Most of Lesaka’s revenues (88% in FYQ3 2023) come from its B2B offering targeting MSMEs. Lesaka has multiple brands targeting businesses. Its Kazang offering contributes over 90% of revenues in the merchant group and targets the informal economy. Kazang has very compelling unit economics, specifically the low customer acquisition cost (CAC) compared to the lifetime value of a customer. The center of its offering comes from a small mobile battery-operated POS device given to merchants to conduct business. Approximately 72,000 of these MPOS devices are currently being used by merchants, and that number grew roughly 50% year over year in the latest reported quarter. Kazang processes roughly 1.5 million transactions a day. Larger stores may be provided with automated cash vaults, again connected to an app, enabling the merchant to accept payments in cash in addition to payment cards. The merchant is the only one that can access the vault, deposit the cash, and enter the payment information into the phone app. Lesaka also may offer working capital loans to its merchants as the company knows how much cash is in the merchant’s vault. Lesaka has approximately 4,400 vaults in merchant locations.
Merchants using a Kazang MPOS device, first must download an app, and create an account/ wallet. Merchants can accept credit and debit card payments and can sell a range of common prepaid products and services called “value-added services” (VAS) to consumers. Merchants earn a small fee for each transaction processed. All payments are stored in the merchant’s wallet, like with a Square or PayPal account, but the wallet does not require the merchant to have a bank account. Lesaka also owns the biggest non-bank payments switch in South Africa, so it is both a payment processor and aggregator.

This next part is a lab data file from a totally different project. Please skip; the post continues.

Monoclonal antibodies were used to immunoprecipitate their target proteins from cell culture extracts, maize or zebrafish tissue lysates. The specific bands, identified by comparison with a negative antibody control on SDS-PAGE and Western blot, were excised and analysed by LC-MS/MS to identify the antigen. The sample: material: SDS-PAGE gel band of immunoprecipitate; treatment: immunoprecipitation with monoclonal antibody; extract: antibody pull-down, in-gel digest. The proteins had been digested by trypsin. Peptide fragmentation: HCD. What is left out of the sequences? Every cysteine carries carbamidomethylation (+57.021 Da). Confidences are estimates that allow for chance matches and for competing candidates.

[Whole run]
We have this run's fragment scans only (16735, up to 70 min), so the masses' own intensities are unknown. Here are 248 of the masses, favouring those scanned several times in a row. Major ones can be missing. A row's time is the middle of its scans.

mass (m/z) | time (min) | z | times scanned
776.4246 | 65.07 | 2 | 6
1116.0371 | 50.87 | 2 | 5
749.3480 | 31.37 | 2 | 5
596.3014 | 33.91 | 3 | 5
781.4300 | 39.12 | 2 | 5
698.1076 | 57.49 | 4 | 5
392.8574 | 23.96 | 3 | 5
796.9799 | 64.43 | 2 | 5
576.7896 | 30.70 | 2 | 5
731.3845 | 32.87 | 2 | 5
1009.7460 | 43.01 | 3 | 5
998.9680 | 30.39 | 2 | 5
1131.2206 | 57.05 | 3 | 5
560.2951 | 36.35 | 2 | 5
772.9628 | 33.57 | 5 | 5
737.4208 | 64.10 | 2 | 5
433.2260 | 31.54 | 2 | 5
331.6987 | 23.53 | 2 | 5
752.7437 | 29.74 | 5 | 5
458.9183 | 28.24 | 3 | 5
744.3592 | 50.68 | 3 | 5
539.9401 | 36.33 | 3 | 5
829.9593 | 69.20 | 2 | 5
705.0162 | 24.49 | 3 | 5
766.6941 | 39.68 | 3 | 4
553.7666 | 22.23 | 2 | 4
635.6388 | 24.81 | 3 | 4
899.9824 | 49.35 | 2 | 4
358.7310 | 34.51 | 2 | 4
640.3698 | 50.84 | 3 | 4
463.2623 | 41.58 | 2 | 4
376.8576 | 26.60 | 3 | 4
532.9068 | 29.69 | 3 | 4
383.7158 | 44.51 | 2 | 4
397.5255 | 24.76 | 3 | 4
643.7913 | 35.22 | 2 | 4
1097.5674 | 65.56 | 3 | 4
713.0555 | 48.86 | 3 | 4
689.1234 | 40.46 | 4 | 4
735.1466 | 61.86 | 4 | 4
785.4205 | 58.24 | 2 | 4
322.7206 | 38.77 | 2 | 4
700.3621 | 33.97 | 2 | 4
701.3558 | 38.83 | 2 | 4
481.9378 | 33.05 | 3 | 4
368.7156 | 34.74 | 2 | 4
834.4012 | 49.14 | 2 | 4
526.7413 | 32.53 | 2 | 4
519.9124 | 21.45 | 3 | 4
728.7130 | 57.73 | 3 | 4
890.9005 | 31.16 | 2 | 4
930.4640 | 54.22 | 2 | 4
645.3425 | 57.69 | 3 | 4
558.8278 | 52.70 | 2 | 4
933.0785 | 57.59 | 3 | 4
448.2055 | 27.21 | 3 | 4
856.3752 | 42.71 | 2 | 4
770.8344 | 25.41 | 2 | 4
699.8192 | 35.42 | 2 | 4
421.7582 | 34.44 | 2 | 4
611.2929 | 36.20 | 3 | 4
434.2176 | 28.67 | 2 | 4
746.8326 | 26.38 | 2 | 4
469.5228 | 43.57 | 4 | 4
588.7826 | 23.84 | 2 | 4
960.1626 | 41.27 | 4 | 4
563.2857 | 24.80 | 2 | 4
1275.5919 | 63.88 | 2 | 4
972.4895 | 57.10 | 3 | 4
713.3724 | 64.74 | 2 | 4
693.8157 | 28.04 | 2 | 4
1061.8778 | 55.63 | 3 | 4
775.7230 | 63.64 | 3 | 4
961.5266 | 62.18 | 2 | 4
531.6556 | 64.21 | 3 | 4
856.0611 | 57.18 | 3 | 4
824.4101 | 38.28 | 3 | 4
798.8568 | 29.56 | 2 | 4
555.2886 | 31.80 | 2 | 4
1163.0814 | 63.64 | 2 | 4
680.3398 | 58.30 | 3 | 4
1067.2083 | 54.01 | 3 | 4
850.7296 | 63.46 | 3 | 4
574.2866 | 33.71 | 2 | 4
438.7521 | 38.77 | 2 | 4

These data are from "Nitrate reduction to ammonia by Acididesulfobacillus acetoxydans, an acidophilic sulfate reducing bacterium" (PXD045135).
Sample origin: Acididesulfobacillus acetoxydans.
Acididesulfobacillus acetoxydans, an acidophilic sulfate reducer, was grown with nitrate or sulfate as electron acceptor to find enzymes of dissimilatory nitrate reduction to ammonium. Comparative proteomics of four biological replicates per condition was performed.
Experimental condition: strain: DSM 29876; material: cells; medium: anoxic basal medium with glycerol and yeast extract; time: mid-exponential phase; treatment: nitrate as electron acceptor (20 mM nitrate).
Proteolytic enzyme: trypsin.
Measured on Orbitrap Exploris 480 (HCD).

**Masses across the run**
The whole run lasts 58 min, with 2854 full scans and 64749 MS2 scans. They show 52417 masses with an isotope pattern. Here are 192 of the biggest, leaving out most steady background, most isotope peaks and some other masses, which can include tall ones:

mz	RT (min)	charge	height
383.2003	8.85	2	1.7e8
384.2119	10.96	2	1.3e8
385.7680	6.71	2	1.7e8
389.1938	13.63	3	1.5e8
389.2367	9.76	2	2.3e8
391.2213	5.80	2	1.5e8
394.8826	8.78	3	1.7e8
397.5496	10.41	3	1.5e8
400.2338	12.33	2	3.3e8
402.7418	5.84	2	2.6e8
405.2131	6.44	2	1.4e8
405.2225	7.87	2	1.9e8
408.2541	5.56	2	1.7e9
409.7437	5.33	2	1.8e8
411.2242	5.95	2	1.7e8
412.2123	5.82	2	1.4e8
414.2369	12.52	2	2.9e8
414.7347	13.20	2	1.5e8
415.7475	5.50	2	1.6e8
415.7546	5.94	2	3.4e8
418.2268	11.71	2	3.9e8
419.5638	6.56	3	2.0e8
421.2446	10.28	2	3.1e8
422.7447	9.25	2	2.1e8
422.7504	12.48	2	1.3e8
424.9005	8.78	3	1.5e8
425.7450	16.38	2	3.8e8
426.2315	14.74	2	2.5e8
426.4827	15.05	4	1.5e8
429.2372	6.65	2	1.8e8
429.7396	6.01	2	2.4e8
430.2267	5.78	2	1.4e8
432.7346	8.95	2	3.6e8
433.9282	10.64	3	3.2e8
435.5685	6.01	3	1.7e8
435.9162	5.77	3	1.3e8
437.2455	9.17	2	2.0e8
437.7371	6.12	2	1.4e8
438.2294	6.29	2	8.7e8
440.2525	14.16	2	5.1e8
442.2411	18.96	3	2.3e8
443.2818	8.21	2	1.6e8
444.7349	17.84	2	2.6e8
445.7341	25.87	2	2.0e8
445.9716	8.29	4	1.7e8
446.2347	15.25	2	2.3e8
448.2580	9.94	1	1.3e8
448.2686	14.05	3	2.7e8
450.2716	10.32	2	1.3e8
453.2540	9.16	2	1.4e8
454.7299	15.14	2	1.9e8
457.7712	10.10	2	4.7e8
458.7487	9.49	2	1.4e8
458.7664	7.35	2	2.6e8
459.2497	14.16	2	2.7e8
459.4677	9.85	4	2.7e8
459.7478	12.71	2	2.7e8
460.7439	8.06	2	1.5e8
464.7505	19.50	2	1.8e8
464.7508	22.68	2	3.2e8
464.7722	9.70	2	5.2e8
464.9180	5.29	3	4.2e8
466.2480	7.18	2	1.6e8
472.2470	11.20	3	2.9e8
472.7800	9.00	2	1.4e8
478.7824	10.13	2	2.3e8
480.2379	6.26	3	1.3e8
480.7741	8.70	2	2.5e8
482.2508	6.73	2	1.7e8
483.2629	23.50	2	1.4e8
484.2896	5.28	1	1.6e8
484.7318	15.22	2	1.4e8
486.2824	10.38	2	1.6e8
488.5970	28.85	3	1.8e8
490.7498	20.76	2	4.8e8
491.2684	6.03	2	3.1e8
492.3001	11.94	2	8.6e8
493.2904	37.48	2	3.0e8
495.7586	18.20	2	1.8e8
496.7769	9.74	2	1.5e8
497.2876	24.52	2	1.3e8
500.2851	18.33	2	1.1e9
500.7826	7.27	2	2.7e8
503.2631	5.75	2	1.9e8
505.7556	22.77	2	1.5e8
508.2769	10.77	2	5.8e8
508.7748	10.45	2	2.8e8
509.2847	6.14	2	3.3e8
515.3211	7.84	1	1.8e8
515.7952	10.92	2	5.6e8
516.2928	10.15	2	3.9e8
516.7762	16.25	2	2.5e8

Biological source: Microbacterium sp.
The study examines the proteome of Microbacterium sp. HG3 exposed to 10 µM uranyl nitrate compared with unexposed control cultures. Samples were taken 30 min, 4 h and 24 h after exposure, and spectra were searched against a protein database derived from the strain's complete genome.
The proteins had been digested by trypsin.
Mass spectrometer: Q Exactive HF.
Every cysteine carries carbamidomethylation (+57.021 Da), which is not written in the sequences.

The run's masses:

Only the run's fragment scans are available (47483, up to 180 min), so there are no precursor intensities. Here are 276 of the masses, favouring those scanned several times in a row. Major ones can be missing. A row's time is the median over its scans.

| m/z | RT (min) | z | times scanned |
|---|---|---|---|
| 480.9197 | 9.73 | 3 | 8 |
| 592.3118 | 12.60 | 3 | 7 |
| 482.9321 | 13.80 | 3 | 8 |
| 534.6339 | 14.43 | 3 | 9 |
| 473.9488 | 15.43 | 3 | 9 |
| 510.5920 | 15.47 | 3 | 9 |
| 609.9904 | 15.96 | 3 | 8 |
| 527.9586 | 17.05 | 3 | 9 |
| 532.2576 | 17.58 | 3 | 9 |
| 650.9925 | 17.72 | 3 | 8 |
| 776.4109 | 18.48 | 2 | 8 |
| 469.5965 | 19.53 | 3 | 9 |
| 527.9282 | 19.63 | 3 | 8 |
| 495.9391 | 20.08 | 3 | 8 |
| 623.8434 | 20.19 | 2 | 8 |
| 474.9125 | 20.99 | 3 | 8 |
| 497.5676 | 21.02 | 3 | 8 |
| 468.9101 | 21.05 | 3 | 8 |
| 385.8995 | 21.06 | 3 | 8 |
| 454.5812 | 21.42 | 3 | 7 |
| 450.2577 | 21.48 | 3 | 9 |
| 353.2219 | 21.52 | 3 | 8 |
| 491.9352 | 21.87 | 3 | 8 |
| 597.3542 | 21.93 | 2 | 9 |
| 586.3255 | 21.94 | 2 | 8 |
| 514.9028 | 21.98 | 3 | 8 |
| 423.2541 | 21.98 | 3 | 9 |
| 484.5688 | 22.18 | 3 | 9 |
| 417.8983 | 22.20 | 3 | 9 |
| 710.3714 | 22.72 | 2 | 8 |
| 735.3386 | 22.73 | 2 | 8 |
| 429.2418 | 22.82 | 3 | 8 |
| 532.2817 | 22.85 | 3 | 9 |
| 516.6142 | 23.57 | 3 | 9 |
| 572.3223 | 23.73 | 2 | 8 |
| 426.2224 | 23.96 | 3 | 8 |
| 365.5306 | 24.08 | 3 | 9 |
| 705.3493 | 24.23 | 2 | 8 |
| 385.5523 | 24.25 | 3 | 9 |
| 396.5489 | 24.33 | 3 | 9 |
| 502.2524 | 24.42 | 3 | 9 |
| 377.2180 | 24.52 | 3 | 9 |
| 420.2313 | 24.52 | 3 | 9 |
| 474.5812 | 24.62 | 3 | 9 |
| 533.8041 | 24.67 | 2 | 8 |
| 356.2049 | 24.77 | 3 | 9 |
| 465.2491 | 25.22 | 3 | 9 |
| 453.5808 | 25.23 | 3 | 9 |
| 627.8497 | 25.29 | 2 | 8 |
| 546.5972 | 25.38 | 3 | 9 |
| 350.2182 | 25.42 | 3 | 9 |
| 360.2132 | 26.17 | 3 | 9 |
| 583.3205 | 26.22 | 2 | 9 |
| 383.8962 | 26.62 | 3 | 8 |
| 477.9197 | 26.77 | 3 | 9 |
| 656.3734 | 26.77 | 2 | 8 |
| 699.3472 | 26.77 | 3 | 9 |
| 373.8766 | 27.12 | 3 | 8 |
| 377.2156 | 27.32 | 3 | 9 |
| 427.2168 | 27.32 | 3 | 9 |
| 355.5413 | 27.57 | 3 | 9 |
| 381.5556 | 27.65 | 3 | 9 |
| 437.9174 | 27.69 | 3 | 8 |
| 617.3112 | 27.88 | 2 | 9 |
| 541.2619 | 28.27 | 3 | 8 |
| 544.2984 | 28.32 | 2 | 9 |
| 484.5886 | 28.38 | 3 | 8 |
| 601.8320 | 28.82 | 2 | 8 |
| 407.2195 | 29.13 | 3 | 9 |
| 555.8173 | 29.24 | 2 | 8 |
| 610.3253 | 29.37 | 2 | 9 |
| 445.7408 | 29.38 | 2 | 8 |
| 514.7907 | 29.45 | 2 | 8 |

Customers can buy mobile top-up minutes, travel tickets, lottery tickets, credits for online gambling, and send international money transfers. In contrast to consumers in the United States who are billed monthly in arrears for services like electricity or internet service, in South Africa consumers buy electricity in small prepaid amounts ahead of time, and then top up their account when needed. The Kazang VAS offering is well diversified by product with more than 100 individual products across categories such as gaming, airtime, electricity, supplier payments, and others. No single product category contributes more than 30% on a throughput basis. Kazang Pay allows merchants to accept all major debit and credit cards including Visa, Mastercard, and SASSA (social security grants) cards. It can sell prepaid airtime for use on Vodacom, MTN, Cell C, Telkom, and Kazang Load (an airtime voucher that can be used across all networks). Other payments include water, electricity, Wi-Fi, online gambling and lotto, TV, traffic fines, gift cards for international airtime and electricity and some stores, and international money transfers.